Progressive Movement's charter amendment bill voted down

Progressive Movement's charter amendment bill voted down

Thanathorn Juangroongruangkit, leader of the Progressive Monument, centre, Pita Limjaroenrat, leader of the opposition Move Forward Party, right, and other key party members at a press conference after their bill to decentaralise local government was  rejected by a joint sitting of parliament on Wednesday. (Capture from video on Move Forward Party Facebook)
Thanathorn Juangroongruangkit, leader of the Progressive Monument, centre, Pita Limjaroenrat, leader of the opposition Move Forward Party, right, and other key party members at a press conference after their bill to decentaralise local government was rejected by a joint sitting of parliament on Wednesday. (Capture from video on Move Forward Party Facebook)

A constitutional amendment bill seeking to revise Chapter 14 of the charter to decentralise control of local administrative bodies was voted down in the first reading by a joint sitting of parliament on Wednesday.

The draft was proposed by the Progressive Movement led by Thanathorn Juangroongruangkit and supported by 76,591 signatures. It was submitted to parliament in July.

After a debate last week parliament set Wednesday for a vote on the bill in the first reading.

To pass the first reading, the bill needed support from more than half, or 361, of the combined 722 active members of the House of Representatives and the Senate. It required the support of one-third of the sitting senators, or 84 of them, to pass.

Parliament President Chuan Leekpai announced that the joint sitting voted 254-245 in support of the bill, with 129 abstentions. The supporting votes comprised less than half of the current members of parliament. Moreover, less than the required one-third of senators voted in support of the bill.

The bill was defeated in the first reading and therefore dismissed.

At a press conference after the bill was rejected, Mr Thanathorn said he regretted that the country had lost a good opportunity to move forward.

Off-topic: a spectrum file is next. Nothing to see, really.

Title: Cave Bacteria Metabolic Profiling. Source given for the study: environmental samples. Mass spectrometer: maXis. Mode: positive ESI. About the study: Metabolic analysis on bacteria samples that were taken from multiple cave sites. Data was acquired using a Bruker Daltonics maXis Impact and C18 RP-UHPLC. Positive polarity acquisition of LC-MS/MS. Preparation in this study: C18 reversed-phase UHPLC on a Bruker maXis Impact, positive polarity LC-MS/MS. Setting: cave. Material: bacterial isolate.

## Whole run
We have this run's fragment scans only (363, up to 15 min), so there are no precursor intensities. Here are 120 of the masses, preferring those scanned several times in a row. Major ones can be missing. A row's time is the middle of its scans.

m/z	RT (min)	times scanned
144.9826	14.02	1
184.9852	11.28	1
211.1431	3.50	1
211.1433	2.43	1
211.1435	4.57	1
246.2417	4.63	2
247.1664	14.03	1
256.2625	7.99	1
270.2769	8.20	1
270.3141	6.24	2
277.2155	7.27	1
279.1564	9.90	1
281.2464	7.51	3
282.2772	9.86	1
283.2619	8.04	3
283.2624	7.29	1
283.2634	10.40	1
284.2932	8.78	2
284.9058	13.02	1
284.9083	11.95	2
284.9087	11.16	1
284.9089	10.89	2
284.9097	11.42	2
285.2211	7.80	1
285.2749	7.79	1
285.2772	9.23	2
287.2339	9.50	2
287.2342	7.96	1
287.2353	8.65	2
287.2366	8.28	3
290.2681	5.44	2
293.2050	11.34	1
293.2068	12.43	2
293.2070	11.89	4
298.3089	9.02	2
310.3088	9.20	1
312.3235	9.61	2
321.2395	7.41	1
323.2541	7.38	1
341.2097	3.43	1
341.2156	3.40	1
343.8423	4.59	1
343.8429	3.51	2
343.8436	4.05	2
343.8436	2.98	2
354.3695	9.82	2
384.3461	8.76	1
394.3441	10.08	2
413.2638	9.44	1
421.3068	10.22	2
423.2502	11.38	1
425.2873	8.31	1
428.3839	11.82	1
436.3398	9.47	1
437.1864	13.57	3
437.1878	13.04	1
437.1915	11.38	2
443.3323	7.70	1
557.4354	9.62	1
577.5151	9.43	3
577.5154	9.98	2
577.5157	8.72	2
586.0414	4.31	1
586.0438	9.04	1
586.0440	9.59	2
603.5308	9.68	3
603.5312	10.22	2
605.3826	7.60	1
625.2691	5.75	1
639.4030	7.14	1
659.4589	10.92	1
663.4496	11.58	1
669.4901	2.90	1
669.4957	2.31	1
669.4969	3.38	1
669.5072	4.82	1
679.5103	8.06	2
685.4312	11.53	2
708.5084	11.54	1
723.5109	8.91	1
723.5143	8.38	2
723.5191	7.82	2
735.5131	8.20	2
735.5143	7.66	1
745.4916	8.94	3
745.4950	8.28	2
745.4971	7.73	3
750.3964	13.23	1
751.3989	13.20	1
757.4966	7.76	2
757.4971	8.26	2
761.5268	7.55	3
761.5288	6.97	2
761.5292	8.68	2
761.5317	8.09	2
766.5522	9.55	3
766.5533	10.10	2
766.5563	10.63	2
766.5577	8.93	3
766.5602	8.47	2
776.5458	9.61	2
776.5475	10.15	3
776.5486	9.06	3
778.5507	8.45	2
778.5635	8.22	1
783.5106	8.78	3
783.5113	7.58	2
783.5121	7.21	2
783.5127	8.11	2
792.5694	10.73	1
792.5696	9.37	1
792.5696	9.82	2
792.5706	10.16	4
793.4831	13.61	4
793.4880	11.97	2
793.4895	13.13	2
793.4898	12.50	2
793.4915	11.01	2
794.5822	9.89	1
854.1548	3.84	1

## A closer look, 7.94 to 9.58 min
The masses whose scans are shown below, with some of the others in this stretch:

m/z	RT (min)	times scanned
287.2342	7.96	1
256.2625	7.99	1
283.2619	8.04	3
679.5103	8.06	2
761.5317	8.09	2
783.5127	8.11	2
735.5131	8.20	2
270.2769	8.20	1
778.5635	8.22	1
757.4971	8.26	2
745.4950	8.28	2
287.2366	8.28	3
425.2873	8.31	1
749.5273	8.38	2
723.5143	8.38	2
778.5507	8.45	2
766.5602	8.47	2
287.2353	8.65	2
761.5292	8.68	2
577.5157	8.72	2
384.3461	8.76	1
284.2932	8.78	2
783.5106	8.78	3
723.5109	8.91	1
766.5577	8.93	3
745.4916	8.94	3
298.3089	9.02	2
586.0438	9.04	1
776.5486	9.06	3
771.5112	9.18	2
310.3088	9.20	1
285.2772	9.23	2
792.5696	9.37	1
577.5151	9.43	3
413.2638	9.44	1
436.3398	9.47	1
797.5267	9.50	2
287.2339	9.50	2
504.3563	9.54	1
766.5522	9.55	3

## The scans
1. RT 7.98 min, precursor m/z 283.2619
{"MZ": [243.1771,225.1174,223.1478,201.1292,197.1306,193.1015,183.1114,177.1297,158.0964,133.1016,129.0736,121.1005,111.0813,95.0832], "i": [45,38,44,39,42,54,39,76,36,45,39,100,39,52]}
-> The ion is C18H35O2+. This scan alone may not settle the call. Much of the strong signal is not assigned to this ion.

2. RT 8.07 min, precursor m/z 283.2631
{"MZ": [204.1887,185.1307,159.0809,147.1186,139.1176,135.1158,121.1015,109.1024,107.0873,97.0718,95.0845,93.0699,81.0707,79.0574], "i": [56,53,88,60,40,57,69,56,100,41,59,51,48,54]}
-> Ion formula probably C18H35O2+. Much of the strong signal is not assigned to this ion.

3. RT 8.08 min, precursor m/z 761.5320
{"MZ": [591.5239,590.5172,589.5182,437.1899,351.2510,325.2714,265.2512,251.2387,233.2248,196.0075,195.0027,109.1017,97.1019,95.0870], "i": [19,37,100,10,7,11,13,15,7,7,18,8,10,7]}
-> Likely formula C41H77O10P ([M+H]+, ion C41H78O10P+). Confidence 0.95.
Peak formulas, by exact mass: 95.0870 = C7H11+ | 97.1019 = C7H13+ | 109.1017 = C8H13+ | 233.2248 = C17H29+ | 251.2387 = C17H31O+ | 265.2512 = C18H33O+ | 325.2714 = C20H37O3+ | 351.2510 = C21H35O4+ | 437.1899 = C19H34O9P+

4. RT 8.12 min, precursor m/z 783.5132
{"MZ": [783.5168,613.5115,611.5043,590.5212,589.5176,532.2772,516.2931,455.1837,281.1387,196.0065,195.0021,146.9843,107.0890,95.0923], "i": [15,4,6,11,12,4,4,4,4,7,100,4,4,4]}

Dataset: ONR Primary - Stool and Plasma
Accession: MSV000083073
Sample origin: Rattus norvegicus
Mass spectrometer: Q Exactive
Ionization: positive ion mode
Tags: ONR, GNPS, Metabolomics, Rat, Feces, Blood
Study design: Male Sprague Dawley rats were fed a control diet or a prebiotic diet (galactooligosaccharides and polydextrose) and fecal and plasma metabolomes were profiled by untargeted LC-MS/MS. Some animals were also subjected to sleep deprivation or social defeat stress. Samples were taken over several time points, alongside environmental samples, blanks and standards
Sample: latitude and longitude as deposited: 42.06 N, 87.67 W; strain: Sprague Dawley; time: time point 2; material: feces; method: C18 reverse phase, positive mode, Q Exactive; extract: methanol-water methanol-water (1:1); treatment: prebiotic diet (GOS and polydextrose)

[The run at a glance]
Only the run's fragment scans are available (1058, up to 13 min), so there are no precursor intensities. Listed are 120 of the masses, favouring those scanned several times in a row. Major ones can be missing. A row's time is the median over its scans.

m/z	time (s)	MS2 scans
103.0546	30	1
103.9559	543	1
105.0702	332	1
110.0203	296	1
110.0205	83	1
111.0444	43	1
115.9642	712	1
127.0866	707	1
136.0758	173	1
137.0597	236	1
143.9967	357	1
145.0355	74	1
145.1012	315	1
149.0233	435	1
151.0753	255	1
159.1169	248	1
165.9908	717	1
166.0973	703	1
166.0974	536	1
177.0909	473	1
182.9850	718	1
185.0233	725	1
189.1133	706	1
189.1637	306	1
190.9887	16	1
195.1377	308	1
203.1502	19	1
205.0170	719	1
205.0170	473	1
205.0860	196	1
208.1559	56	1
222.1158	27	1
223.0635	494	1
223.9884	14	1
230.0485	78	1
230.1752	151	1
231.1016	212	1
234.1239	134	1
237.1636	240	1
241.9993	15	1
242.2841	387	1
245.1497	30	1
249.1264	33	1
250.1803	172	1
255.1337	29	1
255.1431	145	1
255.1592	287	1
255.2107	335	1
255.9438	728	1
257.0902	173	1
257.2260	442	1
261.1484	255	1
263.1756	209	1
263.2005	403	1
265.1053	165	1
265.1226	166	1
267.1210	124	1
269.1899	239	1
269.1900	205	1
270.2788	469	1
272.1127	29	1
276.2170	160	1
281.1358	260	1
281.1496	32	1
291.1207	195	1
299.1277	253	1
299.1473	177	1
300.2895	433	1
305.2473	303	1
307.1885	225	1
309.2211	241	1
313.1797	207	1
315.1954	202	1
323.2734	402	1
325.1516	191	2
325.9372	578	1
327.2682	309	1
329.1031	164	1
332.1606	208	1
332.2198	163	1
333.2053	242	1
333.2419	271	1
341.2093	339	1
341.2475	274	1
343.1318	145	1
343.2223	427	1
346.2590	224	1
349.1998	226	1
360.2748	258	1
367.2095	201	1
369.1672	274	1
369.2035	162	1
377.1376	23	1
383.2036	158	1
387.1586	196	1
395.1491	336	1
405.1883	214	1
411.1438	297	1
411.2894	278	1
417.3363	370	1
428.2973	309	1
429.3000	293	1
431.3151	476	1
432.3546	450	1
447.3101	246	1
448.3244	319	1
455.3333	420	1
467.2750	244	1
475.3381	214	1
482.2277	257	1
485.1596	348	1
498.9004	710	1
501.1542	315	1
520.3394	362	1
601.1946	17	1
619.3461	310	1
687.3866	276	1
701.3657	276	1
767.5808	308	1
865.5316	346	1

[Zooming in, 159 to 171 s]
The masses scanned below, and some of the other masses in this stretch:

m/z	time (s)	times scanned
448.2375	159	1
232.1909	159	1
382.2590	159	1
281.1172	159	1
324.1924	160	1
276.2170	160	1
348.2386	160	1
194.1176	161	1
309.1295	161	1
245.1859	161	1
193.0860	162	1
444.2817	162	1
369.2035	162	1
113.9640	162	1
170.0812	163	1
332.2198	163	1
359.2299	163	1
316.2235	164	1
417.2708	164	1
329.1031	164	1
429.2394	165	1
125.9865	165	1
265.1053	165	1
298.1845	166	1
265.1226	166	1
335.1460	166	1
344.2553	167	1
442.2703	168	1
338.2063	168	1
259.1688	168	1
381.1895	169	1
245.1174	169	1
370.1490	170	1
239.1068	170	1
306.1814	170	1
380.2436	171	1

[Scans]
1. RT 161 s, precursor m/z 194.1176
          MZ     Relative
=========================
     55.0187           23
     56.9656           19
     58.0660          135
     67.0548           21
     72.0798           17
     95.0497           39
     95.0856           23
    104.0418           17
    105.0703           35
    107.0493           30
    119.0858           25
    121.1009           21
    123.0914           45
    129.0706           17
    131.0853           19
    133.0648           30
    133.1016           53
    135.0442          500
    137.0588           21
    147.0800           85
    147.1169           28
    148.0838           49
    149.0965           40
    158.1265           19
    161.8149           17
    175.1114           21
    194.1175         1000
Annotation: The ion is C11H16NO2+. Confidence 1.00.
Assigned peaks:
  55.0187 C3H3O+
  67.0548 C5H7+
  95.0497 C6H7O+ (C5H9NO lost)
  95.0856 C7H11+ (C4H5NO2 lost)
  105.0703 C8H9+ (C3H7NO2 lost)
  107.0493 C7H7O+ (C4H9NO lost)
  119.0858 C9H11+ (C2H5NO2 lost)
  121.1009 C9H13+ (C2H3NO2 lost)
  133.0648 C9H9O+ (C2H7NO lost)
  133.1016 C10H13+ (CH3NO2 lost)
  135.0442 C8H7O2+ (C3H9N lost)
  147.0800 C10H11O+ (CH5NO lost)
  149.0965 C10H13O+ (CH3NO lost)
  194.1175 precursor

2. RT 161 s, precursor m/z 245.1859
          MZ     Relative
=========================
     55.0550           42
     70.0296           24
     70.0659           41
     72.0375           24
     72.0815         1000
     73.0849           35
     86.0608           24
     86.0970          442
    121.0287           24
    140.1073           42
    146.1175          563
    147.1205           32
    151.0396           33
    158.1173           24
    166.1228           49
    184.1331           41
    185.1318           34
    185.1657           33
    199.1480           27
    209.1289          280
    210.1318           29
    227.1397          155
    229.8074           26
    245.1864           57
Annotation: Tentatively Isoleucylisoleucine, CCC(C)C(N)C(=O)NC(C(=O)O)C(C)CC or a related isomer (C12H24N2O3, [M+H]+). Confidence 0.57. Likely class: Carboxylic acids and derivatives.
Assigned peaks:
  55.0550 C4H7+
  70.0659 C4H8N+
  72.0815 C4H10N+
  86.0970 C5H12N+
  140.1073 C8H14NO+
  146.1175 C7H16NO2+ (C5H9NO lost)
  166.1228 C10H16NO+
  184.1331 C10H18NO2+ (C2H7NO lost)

The Progressive Movement would continue its campaign for decentralisation of local government and campaign for better understanding of the ideas put forward in the bill.

He viewed as unreasonable claims that the proposals were too extreme. Certain people were afraid that the idea would lead to the division of the country. Such remarks were too harsh and their fears were unreasonable.

"Your fears are imprisoning the future of the country and of future generations. Is it (the bill) extreme or not? I want to ask them in return whether letting people's problems go untackled for tens of years is extreme conservatism or not.  I assure you that what we are doing and proposing is not extreme. Those who are locking  up the country are the extremists,'' Mr Thanathorn said.

He insisted that the bill was not aimed at abolishing kamnan (tambon leaders) and phuyai ban (village heads) as opponents alleged.

When it was submitted to parliament, the bill drew critical comment from various parties.

Senator Lertrat Rattanawanich, for one, said last week that the bill was too radical and difficult to be put into practice. He did not think more than one-third of the senators would vote for the bill.

Gen Lertrat said in his view there were two major points of contention in the proposal.

The first was the allocation of budget funding for local administrative organisations. The second was the dissolution of the provincial offices of the central administration, their duties to be taken over by local administrations.

Under the amendment, the government would have allocated 50% of net revenue for local government. For instance, if net revenue was 2.5 trillion baht, 1.25 trillion baht would go to local administrations.

The other point of contention was the requirement for a plan for the dissolution of state offices in the provinces to be drawn up in two years, and a public referendum on the plan be held in five years. If the people agreed with the plan, state offices for public health, transport, energy and others - except security and foreign affairs - would be dissolved.

The proposal also required parliament to amend five or six relevant laws within 180 days, which would be very difficult to do, the senator said.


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